Is It Fair To Blame The Farmers For The Price Rise?

ag_imgFarming is considered a patriotic enterprise, and nearly half of India’s labor force is engaged in agriculture and allied activities. Almost everyone believes that in the election season, political parties should pledge to aid this patriotic endeavor to feed the nation.

After the Indian independence, the annual production of agricultural goods has risen many folds. At the same time, the prices of agricultural products have risen many folds too. In surveys, inflation is on the top of the list of the scourges that anger the Indian voters. Except for a short period in the early 2000s, inflation in independent India has always been high. How could agricultural productivity and prices rise simultaneously, year after year? It is surprising that such obvious questions have not occurred to the policy analysts who take such claims at face value. The prices rise when there is more money chasing fewer goods. Remember that even in 2008, when the then President Bush complained about rising global food prices, the average inflation in the United States was only 3.8 percentage. This was the highest in that decade. If this were fueled by the global economic crisis, it would have affected other countries too. But, in the countries were central banks are independent and have an inflation target, the inflation rates were often ridiculously low. India would not have found an inflation of 3.8 percentage worth losing sleep over. In its history, India has almost never seen such low levels of inflation.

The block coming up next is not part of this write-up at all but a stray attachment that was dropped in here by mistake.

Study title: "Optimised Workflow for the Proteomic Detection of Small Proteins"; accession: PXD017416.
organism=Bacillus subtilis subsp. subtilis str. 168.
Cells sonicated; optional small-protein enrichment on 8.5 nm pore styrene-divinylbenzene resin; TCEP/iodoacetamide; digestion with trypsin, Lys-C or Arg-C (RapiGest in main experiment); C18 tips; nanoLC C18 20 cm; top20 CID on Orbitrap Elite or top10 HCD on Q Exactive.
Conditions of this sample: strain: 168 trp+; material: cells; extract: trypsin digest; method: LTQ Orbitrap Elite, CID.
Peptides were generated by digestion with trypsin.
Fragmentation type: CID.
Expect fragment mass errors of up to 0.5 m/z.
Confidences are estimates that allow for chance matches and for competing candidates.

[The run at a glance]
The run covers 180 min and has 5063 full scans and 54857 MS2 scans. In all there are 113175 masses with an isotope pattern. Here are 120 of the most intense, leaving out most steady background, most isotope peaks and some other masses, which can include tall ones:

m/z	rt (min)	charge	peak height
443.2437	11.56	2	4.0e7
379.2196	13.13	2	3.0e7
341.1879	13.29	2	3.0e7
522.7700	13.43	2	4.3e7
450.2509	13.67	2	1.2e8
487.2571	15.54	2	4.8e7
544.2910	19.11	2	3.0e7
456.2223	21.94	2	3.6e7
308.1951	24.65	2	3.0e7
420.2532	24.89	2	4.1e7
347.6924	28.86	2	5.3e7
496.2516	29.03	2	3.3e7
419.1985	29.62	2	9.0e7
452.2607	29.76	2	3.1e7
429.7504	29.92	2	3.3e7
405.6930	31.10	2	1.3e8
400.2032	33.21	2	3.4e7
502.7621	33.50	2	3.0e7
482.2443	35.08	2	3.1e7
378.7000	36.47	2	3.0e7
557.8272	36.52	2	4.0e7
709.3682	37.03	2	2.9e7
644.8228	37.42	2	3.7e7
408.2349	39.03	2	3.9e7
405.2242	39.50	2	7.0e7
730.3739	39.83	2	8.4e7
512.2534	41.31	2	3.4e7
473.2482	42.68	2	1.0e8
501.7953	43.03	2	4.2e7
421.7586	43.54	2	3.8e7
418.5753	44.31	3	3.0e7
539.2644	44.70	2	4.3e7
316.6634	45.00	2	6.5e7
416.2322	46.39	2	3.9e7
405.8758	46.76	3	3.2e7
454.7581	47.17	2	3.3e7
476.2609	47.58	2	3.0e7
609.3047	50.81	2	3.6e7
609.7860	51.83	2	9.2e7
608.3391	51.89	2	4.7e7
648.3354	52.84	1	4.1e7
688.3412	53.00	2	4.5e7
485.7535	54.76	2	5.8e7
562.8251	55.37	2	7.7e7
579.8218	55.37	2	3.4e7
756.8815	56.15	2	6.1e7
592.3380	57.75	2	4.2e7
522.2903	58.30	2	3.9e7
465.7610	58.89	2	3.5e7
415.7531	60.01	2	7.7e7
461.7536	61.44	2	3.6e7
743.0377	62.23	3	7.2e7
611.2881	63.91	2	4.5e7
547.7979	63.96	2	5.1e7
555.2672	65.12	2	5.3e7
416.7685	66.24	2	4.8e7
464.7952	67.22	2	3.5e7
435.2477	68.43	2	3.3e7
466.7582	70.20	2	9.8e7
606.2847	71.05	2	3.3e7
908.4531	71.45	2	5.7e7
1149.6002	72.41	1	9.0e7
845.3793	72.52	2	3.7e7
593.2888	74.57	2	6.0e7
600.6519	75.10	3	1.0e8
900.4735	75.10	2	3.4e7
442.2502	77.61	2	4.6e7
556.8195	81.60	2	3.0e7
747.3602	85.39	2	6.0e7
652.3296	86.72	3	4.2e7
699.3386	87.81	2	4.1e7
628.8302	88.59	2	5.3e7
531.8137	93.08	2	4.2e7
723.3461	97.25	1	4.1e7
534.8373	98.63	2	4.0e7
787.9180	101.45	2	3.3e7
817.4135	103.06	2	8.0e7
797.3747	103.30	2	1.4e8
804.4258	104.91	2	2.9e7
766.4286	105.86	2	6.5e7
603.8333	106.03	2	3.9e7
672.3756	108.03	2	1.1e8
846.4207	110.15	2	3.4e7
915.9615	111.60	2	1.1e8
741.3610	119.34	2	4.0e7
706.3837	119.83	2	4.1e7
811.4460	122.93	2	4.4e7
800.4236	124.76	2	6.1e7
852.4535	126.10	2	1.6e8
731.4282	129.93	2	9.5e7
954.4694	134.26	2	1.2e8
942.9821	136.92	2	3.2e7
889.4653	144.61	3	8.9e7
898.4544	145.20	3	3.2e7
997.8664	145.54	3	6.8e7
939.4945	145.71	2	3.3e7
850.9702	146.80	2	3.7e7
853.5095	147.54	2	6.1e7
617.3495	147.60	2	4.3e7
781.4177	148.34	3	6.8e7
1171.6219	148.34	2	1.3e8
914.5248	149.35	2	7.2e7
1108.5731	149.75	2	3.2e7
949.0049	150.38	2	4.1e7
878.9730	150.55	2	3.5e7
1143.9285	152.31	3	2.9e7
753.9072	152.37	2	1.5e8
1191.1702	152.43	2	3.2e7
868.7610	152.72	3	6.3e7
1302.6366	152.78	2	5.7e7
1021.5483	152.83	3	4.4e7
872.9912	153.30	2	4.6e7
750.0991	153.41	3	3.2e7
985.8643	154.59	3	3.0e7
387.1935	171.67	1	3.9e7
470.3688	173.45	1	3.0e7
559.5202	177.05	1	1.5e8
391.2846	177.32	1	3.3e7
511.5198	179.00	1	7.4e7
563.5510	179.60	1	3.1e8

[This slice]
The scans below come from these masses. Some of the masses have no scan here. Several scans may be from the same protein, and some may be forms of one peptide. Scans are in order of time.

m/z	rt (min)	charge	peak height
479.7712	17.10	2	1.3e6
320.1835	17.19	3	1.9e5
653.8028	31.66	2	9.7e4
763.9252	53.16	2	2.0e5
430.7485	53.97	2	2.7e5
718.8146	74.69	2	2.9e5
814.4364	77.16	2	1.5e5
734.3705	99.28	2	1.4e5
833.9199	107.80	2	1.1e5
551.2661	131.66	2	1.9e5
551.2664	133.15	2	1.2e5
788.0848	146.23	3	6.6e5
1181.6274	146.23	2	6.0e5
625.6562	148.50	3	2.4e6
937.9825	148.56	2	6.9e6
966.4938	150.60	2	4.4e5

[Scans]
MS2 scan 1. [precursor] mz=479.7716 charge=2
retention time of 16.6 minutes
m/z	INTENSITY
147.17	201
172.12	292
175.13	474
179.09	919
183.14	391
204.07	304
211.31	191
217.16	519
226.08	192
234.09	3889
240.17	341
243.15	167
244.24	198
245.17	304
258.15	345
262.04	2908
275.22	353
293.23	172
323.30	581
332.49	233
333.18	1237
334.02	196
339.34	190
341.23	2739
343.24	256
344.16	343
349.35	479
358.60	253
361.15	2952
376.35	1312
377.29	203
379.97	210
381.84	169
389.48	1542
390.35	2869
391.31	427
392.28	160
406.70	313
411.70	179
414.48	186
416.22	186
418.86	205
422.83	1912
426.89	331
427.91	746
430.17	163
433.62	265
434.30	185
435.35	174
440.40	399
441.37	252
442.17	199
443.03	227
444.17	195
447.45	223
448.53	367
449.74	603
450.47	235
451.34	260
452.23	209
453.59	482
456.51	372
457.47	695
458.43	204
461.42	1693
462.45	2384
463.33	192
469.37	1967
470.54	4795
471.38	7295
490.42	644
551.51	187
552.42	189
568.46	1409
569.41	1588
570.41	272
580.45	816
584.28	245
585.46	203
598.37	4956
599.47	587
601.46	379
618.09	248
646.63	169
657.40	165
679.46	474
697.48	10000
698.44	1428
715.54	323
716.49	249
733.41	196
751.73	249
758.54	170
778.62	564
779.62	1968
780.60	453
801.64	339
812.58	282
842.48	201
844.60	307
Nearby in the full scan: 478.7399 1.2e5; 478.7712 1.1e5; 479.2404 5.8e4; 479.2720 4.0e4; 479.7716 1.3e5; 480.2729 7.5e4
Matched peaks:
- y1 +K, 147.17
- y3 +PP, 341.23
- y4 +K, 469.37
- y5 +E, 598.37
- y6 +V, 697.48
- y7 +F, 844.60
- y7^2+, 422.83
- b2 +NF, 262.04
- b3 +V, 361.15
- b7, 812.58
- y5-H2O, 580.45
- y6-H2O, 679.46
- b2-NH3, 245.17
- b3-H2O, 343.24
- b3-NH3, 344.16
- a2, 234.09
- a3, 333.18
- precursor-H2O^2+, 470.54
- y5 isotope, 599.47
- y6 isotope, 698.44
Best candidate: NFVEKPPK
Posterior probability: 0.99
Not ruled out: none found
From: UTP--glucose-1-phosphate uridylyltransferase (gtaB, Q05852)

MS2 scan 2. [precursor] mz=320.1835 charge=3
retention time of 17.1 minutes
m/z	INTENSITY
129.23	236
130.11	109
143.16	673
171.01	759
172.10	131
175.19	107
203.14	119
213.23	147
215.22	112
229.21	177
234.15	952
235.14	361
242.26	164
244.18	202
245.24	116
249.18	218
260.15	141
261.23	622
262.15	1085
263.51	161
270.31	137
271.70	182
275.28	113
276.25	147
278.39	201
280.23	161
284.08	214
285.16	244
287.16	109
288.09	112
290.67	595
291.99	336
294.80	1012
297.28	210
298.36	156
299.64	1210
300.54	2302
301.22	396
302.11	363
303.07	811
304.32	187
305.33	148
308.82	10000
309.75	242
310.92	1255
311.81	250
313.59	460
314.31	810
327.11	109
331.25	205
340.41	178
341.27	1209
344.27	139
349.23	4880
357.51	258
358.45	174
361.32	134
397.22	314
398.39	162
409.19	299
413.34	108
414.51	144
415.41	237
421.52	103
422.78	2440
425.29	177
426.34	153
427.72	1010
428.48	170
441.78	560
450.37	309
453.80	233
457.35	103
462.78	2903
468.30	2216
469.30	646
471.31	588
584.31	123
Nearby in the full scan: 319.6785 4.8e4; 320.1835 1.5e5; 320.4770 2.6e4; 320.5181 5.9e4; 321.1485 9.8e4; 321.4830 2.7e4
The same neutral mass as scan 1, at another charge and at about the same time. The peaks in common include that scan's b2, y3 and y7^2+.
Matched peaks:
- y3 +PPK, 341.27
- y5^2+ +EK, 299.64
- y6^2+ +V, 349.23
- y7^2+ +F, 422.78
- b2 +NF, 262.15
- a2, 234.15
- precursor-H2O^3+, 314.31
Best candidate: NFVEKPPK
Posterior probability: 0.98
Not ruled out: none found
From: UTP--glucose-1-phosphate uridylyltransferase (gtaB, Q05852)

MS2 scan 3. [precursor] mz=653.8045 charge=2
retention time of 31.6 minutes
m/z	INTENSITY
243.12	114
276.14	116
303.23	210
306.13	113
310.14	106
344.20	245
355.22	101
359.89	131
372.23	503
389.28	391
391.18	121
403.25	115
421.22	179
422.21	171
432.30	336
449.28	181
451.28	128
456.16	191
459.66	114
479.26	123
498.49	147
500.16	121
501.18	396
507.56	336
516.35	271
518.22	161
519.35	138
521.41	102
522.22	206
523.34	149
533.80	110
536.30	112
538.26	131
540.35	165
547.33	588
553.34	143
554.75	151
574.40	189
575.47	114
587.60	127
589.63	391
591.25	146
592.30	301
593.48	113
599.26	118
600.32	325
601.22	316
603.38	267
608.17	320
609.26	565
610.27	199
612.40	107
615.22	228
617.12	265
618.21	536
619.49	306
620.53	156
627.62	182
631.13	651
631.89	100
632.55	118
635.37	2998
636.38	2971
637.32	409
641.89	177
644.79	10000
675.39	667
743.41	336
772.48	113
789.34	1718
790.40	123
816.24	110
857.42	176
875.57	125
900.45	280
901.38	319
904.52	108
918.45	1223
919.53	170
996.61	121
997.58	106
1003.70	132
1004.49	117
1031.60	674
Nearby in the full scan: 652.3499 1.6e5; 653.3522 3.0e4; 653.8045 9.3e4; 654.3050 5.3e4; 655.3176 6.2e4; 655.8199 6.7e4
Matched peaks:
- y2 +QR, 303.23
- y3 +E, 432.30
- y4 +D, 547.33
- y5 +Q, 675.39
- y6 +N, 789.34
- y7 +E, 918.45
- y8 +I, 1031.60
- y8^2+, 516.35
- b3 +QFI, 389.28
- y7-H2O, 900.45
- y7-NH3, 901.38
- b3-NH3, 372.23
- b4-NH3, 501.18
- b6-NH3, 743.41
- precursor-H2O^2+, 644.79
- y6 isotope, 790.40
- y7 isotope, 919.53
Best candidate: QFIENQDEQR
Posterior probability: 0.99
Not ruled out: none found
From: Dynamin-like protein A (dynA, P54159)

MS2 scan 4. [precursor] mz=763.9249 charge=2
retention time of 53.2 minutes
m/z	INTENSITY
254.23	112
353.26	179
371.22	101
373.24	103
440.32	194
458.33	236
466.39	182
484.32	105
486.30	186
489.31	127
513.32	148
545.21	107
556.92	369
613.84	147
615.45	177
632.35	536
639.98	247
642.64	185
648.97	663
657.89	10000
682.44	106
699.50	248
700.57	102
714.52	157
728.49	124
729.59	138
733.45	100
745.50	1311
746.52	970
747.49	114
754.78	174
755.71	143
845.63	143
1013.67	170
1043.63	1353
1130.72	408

But, if so many people produce so little as they claim, perhaps not many people should engage in farming. A short evening on a farm might have convinced the panegyrists of the past that the farmers themselves might not agree with their romantic view of the farmer.

Read my column in DNA.

Does Corporate Funding Undermine Democracy?

what-corporate-structure-is-best-for-startups-considering-vc-funding--29abbcca4cWhen I was in school, during the school elections, the candidates distributed notebook labels and similar “gifts” among younger children. When the catholic nuns found out, we were asked to fork over those goodies. But, they could have bought us only if we were up for sale. Democratic politics is not any different. 

It is perhaps true that politicians can buy voters with a 10 Rupee or 100 Rupee coupons. But, no one compels voters to vote for the politicians who distribute cash and liquor. It is not hard for a man to accept liquor from the local politician and still have a healthy contempt toward him, and punish him. When I once tried to shirk during college elections, a candidate’s supporters chauffeured me to college. To punish these hooligans, I voted for his opponent. I did not tell anyone because I feared that they might retaliate. The point is that for the voter, political virtue is almost free. No one knows what he does inside the polling booth. But, even that he evades. He finds it hard to do the right thing even when it does not cost him a single paisa.